Thursday, June 11, 2015

Starting with Tiny Letter....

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Friday, April 10, 2015

WGC Match Play at Harding Park

Great news that the WGC Match Play event is coming to Harding Park April 27th-May 3rd.  This will be a very exciting week as each player will play at least 3 matches instead of the usual one-and-done which will give everyone a better chance to see their favorite player and will create more intense competition.  However, this means that Harding will have to close to public play beforehand to get the finishing touches on the golf course.

Course Closure Dates- April 18- May 6.

All facilities will be closed during this time which means no golf lessons until May.  My Swaggle calendar opens up 4 weeks in advance so I will look forward to getting back on the lesson tee with everyone in early May.

Wednesday, February 25, 2015

Harding Park Update

Good news!!!! TPC Harding Park practice facility is back up and running.  The repair to the netting around the driving range has been finished and is good as new!

The weather has been spectacular and I am very happy to get back to work.  As of now I am available Fridays and Saturdays at Harding, Thursdays and Sundays at Eagle Ridge in Gilroy.  The Harding times have been booking up quickly a couple of weeks out so try to get in early.

Because of the down time at Harding I am happy to extend out the deadlines on LivingSocial and/or Amazon local vouchers.

Thank you everyone for your patience and I look forward to working with you soon.

Saturday, November 23, 2013

Starting with Golf

One of the reasons golf is such a great game is that it can be a social activity or individualistic. You can play it by yourself as a solitary being walking through the early morning dew with the smell of freshly cut grass wafting across the grounds. Or maybe one prefers strolling the beautiful fairways late in the evening while the warm air stills and the sky turns a brilliant combination of red and orange as the sun begins to set.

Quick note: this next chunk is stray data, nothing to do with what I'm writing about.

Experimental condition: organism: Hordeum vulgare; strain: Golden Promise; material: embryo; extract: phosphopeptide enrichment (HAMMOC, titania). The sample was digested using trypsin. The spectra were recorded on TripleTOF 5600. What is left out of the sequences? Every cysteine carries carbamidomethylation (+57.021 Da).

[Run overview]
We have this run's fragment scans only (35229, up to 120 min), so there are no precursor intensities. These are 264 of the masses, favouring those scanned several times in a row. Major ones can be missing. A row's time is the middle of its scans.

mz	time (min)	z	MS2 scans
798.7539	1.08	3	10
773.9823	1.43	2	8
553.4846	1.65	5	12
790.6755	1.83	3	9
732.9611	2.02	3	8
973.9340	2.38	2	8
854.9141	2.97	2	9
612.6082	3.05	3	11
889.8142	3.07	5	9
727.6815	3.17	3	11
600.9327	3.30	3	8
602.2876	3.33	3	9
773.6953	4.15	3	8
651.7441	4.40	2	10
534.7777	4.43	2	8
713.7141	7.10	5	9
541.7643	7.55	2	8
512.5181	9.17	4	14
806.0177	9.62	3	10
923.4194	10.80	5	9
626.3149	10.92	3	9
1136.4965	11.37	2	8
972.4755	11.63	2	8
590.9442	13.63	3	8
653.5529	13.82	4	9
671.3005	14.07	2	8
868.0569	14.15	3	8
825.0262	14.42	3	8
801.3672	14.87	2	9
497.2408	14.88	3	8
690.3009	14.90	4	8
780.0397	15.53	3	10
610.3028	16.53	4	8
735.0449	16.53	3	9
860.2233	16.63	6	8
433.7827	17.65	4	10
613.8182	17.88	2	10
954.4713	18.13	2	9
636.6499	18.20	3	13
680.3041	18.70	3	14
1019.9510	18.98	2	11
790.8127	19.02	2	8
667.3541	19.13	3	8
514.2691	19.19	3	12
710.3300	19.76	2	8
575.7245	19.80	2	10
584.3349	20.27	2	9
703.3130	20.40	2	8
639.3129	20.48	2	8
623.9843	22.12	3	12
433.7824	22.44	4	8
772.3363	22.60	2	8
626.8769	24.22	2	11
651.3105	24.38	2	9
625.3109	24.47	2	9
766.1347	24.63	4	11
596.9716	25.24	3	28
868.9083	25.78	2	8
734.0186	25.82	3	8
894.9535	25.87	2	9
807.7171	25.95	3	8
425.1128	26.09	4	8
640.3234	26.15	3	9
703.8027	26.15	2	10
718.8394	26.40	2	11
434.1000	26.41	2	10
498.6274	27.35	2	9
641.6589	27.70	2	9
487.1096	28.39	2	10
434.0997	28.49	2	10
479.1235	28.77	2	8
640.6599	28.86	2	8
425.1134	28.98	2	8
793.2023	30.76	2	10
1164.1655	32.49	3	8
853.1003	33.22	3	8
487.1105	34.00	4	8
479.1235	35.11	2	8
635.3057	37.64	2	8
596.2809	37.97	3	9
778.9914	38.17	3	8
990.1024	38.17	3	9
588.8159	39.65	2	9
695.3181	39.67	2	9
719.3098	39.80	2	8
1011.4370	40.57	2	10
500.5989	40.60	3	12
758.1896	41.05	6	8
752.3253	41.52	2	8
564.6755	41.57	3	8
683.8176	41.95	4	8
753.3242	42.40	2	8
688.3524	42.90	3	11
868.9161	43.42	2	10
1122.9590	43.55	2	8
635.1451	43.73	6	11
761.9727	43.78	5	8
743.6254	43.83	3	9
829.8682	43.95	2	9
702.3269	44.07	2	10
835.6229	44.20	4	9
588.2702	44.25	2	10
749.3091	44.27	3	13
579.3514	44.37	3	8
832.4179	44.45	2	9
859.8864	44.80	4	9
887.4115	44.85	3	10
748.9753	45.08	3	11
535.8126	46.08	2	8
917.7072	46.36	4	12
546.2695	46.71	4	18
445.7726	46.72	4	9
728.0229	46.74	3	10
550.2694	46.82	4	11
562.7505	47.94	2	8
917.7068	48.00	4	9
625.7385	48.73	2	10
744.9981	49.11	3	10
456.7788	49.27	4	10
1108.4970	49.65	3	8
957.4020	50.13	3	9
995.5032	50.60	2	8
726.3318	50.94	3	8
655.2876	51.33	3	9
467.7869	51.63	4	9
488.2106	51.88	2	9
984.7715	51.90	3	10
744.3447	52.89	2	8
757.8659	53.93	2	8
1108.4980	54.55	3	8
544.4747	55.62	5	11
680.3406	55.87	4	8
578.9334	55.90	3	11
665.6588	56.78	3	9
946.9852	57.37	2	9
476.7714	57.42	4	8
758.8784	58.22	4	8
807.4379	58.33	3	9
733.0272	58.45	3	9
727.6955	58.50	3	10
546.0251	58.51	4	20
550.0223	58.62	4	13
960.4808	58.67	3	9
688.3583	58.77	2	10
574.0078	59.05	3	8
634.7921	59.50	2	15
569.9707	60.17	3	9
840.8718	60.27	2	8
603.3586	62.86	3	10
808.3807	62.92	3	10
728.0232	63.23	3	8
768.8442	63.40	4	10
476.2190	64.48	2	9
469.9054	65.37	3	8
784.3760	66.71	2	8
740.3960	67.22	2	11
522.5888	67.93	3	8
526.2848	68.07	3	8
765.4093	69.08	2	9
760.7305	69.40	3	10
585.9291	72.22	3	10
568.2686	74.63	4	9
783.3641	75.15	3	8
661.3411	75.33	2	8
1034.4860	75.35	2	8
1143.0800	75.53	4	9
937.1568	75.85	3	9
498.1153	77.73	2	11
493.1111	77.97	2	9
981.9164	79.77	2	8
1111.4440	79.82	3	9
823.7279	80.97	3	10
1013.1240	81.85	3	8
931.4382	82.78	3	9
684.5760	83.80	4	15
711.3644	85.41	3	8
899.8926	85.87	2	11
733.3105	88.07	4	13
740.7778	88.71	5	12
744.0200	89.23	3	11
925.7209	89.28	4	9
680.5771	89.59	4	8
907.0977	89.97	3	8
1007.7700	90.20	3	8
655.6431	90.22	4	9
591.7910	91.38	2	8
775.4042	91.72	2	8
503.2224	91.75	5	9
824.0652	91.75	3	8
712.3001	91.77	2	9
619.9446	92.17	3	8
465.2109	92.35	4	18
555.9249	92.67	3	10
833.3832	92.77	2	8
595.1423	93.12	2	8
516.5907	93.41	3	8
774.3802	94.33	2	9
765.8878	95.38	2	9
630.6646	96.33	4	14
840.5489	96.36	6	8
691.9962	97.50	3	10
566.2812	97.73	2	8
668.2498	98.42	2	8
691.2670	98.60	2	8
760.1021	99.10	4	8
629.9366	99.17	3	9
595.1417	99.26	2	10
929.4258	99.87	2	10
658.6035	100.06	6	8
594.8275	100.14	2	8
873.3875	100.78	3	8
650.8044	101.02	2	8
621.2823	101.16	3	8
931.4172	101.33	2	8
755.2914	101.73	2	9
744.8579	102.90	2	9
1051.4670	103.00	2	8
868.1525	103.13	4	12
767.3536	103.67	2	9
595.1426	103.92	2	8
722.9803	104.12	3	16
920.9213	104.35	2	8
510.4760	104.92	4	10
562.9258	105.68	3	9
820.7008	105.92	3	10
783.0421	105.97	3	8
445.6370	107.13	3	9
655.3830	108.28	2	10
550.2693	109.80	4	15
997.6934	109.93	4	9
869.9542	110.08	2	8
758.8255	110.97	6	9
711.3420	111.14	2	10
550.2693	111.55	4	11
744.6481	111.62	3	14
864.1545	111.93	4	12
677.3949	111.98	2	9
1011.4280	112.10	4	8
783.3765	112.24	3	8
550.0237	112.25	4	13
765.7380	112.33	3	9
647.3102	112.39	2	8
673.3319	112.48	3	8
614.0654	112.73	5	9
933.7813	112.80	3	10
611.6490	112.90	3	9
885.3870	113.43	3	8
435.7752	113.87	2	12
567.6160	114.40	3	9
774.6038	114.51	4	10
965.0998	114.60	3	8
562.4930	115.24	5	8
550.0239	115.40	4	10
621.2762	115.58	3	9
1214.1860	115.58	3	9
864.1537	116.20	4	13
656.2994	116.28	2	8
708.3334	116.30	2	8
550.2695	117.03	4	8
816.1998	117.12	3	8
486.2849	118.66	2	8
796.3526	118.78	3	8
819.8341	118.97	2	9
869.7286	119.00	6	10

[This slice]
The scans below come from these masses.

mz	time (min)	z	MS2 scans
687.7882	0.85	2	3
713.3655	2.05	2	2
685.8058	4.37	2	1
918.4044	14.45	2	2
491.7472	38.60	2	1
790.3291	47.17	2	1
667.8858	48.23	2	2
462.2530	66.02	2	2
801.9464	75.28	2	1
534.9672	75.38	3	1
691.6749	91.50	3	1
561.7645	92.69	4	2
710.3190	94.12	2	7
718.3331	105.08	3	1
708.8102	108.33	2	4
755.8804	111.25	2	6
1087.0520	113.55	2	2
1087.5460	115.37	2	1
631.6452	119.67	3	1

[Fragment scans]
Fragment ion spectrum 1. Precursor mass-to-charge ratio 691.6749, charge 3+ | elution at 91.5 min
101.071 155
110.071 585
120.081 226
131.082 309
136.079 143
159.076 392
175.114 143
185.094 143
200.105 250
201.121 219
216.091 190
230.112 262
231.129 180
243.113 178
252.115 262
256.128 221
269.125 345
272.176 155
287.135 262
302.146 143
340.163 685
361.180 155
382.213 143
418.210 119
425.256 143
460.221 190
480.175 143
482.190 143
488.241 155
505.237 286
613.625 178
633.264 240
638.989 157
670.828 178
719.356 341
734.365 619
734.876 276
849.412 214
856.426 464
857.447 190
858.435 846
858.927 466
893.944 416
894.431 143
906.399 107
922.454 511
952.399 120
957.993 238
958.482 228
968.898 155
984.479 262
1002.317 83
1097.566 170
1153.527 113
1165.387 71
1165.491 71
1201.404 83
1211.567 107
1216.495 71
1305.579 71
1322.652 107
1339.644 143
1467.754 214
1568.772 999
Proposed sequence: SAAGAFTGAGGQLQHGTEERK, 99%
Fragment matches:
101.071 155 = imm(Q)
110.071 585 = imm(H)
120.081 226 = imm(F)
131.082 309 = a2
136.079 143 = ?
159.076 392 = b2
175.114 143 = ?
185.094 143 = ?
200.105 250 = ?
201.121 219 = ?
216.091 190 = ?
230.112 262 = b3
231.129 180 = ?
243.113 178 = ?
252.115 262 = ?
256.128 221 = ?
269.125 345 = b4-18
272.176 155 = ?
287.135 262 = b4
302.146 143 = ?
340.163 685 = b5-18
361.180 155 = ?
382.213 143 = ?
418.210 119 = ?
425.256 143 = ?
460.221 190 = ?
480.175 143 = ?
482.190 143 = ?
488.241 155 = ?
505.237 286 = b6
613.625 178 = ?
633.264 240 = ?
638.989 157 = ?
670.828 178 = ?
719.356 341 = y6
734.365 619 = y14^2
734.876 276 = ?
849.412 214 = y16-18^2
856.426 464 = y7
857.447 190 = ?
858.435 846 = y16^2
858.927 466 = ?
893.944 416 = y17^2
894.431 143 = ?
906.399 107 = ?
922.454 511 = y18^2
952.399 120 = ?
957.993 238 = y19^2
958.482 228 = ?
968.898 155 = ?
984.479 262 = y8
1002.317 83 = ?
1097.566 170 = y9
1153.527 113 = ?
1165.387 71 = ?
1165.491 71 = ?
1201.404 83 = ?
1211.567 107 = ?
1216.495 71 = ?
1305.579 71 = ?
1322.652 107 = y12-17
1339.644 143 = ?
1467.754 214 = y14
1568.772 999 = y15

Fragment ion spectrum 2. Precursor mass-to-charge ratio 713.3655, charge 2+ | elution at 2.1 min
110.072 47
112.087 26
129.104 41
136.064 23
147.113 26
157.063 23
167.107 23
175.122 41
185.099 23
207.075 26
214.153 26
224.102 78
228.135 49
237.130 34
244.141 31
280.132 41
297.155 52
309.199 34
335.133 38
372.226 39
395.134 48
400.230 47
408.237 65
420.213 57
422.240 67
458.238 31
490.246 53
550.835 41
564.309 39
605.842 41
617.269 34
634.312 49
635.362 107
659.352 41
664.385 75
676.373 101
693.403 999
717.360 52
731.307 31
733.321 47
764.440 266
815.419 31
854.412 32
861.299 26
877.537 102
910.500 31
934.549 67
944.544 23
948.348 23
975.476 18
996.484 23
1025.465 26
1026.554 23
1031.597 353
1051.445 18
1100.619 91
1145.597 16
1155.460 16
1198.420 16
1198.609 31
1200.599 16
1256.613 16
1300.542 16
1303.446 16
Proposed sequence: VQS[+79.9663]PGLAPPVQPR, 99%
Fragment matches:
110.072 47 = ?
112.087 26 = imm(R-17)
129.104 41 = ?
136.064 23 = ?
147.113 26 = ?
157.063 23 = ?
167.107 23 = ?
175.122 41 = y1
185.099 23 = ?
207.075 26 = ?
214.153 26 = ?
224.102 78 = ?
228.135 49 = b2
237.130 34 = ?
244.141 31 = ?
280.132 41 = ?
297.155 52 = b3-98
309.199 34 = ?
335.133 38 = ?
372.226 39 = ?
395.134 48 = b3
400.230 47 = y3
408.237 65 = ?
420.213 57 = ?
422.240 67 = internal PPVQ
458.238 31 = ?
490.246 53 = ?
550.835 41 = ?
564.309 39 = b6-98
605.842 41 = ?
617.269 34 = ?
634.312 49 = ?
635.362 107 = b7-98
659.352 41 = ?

Golf is also a great way to socialize with your friends and a place to make new contacts as well.   It might be heading to the practice range to hit a few balls with a friend or grabbing some lunch with three buddies then heading out for a competitive round on the links. Or maybe it's the ultimate social golf outing; playing in a fundraiser golf tournament. A mix of a hundred or so golfers wearing outrageous outfits, maybe partaking in a libation or two, but everyone having a great time ready to spend the day with friends and the excitement for what the day may bring. Looking forward to the possibility of the perfectly stuck golf shot or the hole out from far off the green or just knowing that you have the day off from work in a beautiful setting.  

However, getting started playing golf is not always the easiest thing in the world. It seems to be much more enjoyable when doing it with a friend or a group. The golf course can be an intimidating place to those not used to being there. Where is one supposed to go first? Who is in charge?  It often feels as though everyone else knows what is going on and it can be an embarrassing or uncomfortable prospect to be the only one cluelessly walking about. But on the whole golfers are very helpful and inclusive people. They want to share their knowledge and feel that they are helping. Remember, that everyone started in the same place and we all remember very vividly our first days on and around the golf course as a novice. And helping someone else through that initial process is actually very satisfying. 

There is definitely a different language and culture around the golf course so it's important to have help from someone that has been there before like a PGA professional.  When getting started it is very important to have good fundamentals that will carry you through your golf life. So get started the right way and join a group or take some friends and sign up for a few starter lessons with a PGA Pro.  Forming and/or deepening friendships around a common activity can keep you motivated and engaged and make the entire process much more enjoyable.